has listening to a conservative present reasoned arguments ever led you to change your mind about some political issue that you already had an opinion about? How common is that?

Personally, it happens quite a bit, because there are some pretty smart conservatives out there. That said, I'm Canadian so perhaps the consequences aren't as dire from my immediate "tribe" should I dare to not hold with the party line.
posted by philip-random at 11:17 AM on January 14 [2 favorites]


I don't know, that question is hard to answer. I'm surrounded by conservatives so that's my social mileu that I'm in; I find that I try in various instances to accomodate their more centrist or status-quo views, which is a different thing than me changing my opinion into theirs. It's a key distinction.
posted by polymodus at 12:47 PM on January 14 [2 favorites]


I think the Canadian experience may be different, because there has been considerable flux and multiple parties at both the provincial and federal levels. Five different party leaders debate each other (in two languages) before every federal election, and my sense is that ordinary people who aren't party activists don't necessarily identify as members of one particular party or feel that they need to vote accordingly.* Thus, as you know, we saw incredibly dramatic fluctuations in party vote share and seats won in the last two elections – in 2011 for the NDP (going from 12.0% to 33.44% of seats in the House of Commons), and in 2015 for the Liberals (going from 11.04% to 54% of all seats). Those results came from double-digit increases in the percentage of the electorate voting for each of those two parties.

So it seems apparent that many, many people in Canada felt comfortable switching their votes to different parties (especially if it meant getting the Tories out of power). This is much rarer in the United States, because there are only two major parties and they've been the top two parties for over 150 years, so entire families have been either Republicans or Democrats literally for generations. Even people who aren't registered as members of either party tend to vote for one of them over the other most of the time. The Democratic Party's 41-seat gain in the House in 2018 resulted from a gain in vote percentage of less than 5.5%.

*Is this an accurate assessment of how the Canadian electorate views political parties and elections? Also, how many Canadians self-identify as members of a particular party?
posted by skoosh at 7:11 PM on January 14 [1 favorite]


I think that's a fair assessment, skoosh. You could extend it even further by looking at the regular rise of new parties in Canada who are able to win significant numbers of seats federally: CCF+NDP, Social Credit, Reform, Bloc, maybe Bernier's brand new People's Party or the Greens in the upcoming election. The new Conservative Party isn't even the old Progressive Conservatives.

The Liberals have stayed together (and some wag pointed out that the Liberals ruled Canada for as much of the 20th century as the Communists ruled Russia), but conservatives especially haven't been able to keep together their fragile alliances. That's partially because the usual recipe for conservative victory in Canada involves getting Quebec and Alberta to vote together. That's as difficult an electoral trick as you'll find anywhere. They are not natural allies. Quebec conservatives and Alberta conservatives are not members, you might say, of the same tribes.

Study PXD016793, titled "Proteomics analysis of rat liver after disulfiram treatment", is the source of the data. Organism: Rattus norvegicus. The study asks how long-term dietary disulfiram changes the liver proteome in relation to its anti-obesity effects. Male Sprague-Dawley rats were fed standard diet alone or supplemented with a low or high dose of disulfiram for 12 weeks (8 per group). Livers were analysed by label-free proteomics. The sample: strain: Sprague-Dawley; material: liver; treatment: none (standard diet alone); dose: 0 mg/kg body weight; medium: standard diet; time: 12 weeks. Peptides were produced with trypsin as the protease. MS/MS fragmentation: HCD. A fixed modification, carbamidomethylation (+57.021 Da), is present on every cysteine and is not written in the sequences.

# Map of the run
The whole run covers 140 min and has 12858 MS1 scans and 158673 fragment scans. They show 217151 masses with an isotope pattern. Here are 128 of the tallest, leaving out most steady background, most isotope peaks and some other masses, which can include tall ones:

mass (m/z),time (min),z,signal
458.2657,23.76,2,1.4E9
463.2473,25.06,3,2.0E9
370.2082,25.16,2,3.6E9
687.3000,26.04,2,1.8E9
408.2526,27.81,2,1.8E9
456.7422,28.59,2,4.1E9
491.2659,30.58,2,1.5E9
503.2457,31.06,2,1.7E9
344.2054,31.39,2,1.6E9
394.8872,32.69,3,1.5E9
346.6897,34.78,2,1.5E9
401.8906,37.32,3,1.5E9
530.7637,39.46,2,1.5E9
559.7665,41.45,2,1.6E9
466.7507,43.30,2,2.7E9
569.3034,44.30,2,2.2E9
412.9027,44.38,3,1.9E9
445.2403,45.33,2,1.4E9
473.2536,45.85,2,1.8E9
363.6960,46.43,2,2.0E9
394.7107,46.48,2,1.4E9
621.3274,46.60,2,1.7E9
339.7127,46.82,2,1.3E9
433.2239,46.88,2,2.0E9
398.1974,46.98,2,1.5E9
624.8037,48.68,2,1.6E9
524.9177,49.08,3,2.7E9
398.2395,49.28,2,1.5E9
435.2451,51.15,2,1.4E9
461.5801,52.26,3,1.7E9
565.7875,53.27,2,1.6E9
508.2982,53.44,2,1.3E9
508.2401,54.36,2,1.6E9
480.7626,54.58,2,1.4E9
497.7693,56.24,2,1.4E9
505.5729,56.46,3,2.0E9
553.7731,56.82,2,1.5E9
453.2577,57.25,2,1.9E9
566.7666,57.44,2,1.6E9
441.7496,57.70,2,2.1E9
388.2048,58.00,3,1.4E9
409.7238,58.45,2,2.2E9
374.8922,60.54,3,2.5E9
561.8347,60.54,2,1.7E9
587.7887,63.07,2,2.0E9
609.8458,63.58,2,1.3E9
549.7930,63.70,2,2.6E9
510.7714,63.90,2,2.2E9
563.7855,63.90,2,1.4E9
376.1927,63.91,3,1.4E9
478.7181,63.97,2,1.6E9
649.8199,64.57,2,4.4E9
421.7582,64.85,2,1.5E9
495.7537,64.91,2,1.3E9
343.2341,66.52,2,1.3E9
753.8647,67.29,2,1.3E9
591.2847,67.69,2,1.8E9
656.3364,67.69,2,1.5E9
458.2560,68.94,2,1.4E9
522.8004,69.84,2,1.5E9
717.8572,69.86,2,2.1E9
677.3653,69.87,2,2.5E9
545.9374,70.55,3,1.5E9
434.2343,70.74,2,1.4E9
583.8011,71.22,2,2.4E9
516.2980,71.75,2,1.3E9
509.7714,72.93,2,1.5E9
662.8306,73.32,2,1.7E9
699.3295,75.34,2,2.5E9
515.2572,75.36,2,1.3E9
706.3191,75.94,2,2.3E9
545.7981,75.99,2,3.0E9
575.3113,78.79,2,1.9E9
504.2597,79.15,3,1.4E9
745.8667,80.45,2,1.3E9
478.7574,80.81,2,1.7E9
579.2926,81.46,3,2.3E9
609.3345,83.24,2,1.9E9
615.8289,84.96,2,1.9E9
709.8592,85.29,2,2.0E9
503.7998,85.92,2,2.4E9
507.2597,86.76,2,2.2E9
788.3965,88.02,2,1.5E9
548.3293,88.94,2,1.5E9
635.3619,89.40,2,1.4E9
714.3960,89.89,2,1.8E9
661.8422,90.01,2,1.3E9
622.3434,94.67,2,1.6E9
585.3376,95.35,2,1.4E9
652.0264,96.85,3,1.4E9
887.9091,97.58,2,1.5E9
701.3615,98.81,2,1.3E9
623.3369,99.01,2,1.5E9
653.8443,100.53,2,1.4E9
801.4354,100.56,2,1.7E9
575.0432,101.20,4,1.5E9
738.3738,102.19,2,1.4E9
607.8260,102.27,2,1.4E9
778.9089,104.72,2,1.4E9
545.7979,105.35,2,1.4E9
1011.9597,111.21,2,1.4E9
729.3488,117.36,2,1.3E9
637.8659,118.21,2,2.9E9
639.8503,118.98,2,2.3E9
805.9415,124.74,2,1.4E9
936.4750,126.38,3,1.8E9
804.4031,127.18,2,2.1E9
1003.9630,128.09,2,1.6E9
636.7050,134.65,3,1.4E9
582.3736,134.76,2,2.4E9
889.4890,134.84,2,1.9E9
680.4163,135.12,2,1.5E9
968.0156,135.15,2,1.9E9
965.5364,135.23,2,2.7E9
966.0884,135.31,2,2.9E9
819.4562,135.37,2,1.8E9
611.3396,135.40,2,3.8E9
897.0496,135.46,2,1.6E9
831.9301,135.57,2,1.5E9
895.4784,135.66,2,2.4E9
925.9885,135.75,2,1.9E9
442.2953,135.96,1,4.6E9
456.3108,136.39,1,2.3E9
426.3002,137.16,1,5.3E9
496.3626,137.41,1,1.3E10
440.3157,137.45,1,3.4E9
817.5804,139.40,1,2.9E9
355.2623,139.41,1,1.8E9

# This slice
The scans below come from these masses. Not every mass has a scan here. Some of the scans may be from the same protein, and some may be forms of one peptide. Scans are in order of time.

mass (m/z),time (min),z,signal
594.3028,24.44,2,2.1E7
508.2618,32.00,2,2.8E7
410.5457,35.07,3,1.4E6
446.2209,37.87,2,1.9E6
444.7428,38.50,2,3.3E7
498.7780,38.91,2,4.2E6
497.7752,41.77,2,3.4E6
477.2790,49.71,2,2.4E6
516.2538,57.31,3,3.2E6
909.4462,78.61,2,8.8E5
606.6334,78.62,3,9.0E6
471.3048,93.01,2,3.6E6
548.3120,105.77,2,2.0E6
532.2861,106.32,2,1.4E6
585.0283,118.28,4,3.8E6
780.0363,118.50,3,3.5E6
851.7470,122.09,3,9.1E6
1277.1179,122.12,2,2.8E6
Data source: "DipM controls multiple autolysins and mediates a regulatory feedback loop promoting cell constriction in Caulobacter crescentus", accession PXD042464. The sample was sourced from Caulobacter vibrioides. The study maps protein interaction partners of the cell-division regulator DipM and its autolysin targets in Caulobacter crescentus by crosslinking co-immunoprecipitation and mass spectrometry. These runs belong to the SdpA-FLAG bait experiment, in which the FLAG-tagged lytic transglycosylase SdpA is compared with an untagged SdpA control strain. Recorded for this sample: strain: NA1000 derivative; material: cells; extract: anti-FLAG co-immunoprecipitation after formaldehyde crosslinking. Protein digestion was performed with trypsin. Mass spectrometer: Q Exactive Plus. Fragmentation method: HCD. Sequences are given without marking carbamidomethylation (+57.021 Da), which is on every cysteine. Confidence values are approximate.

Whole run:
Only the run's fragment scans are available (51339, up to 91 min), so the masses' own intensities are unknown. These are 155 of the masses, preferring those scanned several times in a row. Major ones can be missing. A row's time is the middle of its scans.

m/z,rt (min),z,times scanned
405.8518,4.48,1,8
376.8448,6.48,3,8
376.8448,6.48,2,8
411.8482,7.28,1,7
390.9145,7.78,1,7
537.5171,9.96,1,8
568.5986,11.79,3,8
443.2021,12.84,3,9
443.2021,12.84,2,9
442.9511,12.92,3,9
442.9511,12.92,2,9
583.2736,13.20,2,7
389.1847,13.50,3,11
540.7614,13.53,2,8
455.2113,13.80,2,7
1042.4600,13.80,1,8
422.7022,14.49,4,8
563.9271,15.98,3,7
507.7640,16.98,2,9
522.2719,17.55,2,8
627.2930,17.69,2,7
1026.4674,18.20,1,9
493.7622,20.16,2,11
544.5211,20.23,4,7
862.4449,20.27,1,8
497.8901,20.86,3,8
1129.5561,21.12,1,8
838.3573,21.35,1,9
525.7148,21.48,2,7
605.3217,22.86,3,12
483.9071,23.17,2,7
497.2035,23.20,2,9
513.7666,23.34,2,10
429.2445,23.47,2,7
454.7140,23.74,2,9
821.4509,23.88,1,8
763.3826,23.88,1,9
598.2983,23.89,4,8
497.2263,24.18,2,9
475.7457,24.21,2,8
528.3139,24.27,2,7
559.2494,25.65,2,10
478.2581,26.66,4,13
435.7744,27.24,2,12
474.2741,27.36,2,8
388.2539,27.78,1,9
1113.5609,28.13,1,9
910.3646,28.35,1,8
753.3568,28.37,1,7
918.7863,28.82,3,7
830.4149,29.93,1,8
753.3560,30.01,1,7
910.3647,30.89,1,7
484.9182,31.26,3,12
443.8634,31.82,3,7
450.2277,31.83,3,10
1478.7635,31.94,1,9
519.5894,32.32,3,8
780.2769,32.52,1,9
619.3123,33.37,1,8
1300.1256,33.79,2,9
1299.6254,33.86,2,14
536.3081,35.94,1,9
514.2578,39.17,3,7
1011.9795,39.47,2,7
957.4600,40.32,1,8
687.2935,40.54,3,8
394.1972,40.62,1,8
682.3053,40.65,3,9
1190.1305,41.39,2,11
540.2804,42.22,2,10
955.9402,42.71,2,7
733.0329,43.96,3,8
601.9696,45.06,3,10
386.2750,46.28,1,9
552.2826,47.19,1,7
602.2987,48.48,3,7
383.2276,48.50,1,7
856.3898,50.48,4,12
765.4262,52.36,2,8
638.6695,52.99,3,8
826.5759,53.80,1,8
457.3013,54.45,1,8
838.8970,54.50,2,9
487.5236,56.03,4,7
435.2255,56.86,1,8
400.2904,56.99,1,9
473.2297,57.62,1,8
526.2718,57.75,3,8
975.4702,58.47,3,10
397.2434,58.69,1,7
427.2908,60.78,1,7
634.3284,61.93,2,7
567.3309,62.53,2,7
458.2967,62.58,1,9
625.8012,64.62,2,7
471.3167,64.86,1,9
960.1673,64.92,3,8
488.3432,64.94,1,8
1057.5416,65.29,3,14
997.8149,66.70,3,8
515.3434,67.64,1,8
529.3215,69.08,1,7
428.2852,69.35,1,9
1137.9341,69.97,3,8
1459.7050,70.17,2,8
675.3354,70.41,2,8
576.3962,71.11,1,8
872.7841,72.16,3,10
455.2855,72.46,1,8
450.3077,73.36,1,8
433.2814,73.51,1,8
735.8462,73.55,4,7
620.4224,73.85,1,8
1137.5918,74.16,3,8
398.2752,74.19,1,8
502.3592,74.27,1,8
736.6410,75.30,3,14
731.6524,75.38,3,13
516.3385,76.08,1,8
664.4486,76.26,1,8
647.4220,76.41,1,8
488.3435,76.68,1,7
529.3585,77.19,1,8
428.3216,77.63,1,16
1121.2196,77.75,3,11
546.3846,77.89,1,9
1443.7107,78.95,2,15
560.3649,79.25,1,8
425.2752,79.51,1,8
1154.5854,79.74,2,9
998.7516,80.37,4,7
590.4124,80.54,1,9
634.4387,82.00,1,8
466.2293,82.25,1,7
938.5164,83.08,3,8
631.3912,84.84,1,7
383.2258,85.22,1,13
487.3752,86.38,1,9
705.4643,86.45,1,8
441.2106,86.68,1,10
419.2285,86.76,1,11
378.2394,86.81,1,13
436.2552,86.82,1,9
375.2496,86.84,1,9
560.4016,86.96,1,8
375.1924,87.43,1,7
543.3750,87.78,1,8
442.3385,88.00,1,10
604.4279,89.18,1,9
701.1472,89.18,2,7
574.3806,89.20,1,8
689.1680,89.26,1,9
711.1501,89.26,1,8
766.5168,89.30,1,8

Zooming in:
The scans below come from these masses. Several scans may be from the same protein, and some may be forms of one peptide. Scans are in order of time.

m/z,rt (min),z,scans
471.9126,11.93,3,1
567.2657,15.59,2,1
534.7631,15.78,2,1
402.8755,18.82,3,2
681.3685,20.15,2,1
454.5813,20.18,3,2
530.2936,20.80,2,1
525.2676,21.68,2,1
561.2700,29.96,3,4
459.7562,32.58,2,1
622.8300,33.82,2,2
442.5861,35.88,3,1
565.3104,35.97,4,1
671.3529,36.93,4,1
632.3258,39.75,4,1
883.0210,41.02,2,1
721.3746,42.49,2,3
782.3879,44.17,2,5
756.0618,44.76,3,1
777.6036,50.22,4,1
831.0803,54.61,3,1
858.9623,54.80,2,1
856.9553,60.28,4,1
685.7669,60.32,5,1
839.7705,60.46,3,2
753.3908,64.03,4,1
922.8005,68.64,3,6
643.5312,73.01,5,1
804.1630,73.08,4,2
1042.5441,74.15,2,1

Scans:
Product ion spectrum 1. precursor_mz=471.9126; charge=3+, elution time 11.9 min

It would be an interesting historical experiment to re-do Canada with an elected, equal-by-province, and effective+powerful Senate. (Triple-E, in the old Reform Party phrase.) Would that give rural conservatives enough of a consistent taste of power to keep them together, as it (maybe?) does in the U.S.?
posted by clawsoon at 7:55 AM on January 15 [2 favorites]


I think it is very unfortunate that scientific issues become partisan issues.
That right wing people are becoming less likely to be involved in scientific study is a self fulfilling prophesy. It becomes possible for the right wing to rhetorically disregard all of scientific endeavour as a left wing pursuit.

Coping with anthropocentric climate change should not be a political football, it's simply practical.

I found the podcast about 'tribal' thinking very interesting, but it would be helpful if they had thought about the use of the word tribal for this phenomenon. In fact, it is the presenter David McRaney who uses that phrase over 25 times in the presentation, whereas it is only used once by any of the people they are talking to. That is to point out that it is also referred to as 'cultural cognition'. So I think we can lay the blame on David McRaney.
posted by asok at 3:18 PM on January 15 [1 favorite]


Here's another podcast which is fantastic, although the sound level is low as it is a chat in a kitchen.

'To put it simply, Misha is an expert on communication, and people pay him to help them communicate better. In our long, wide-ranging conversation, you’ll pick up a zillion nuggets of wisdom that will help you the next time you set out to negotiate, facilitate, or solve shared problems with people through conversation.'

Worth it for Misha Glouberman doing the introduction!
posted by asok at 4:33 PM on January 18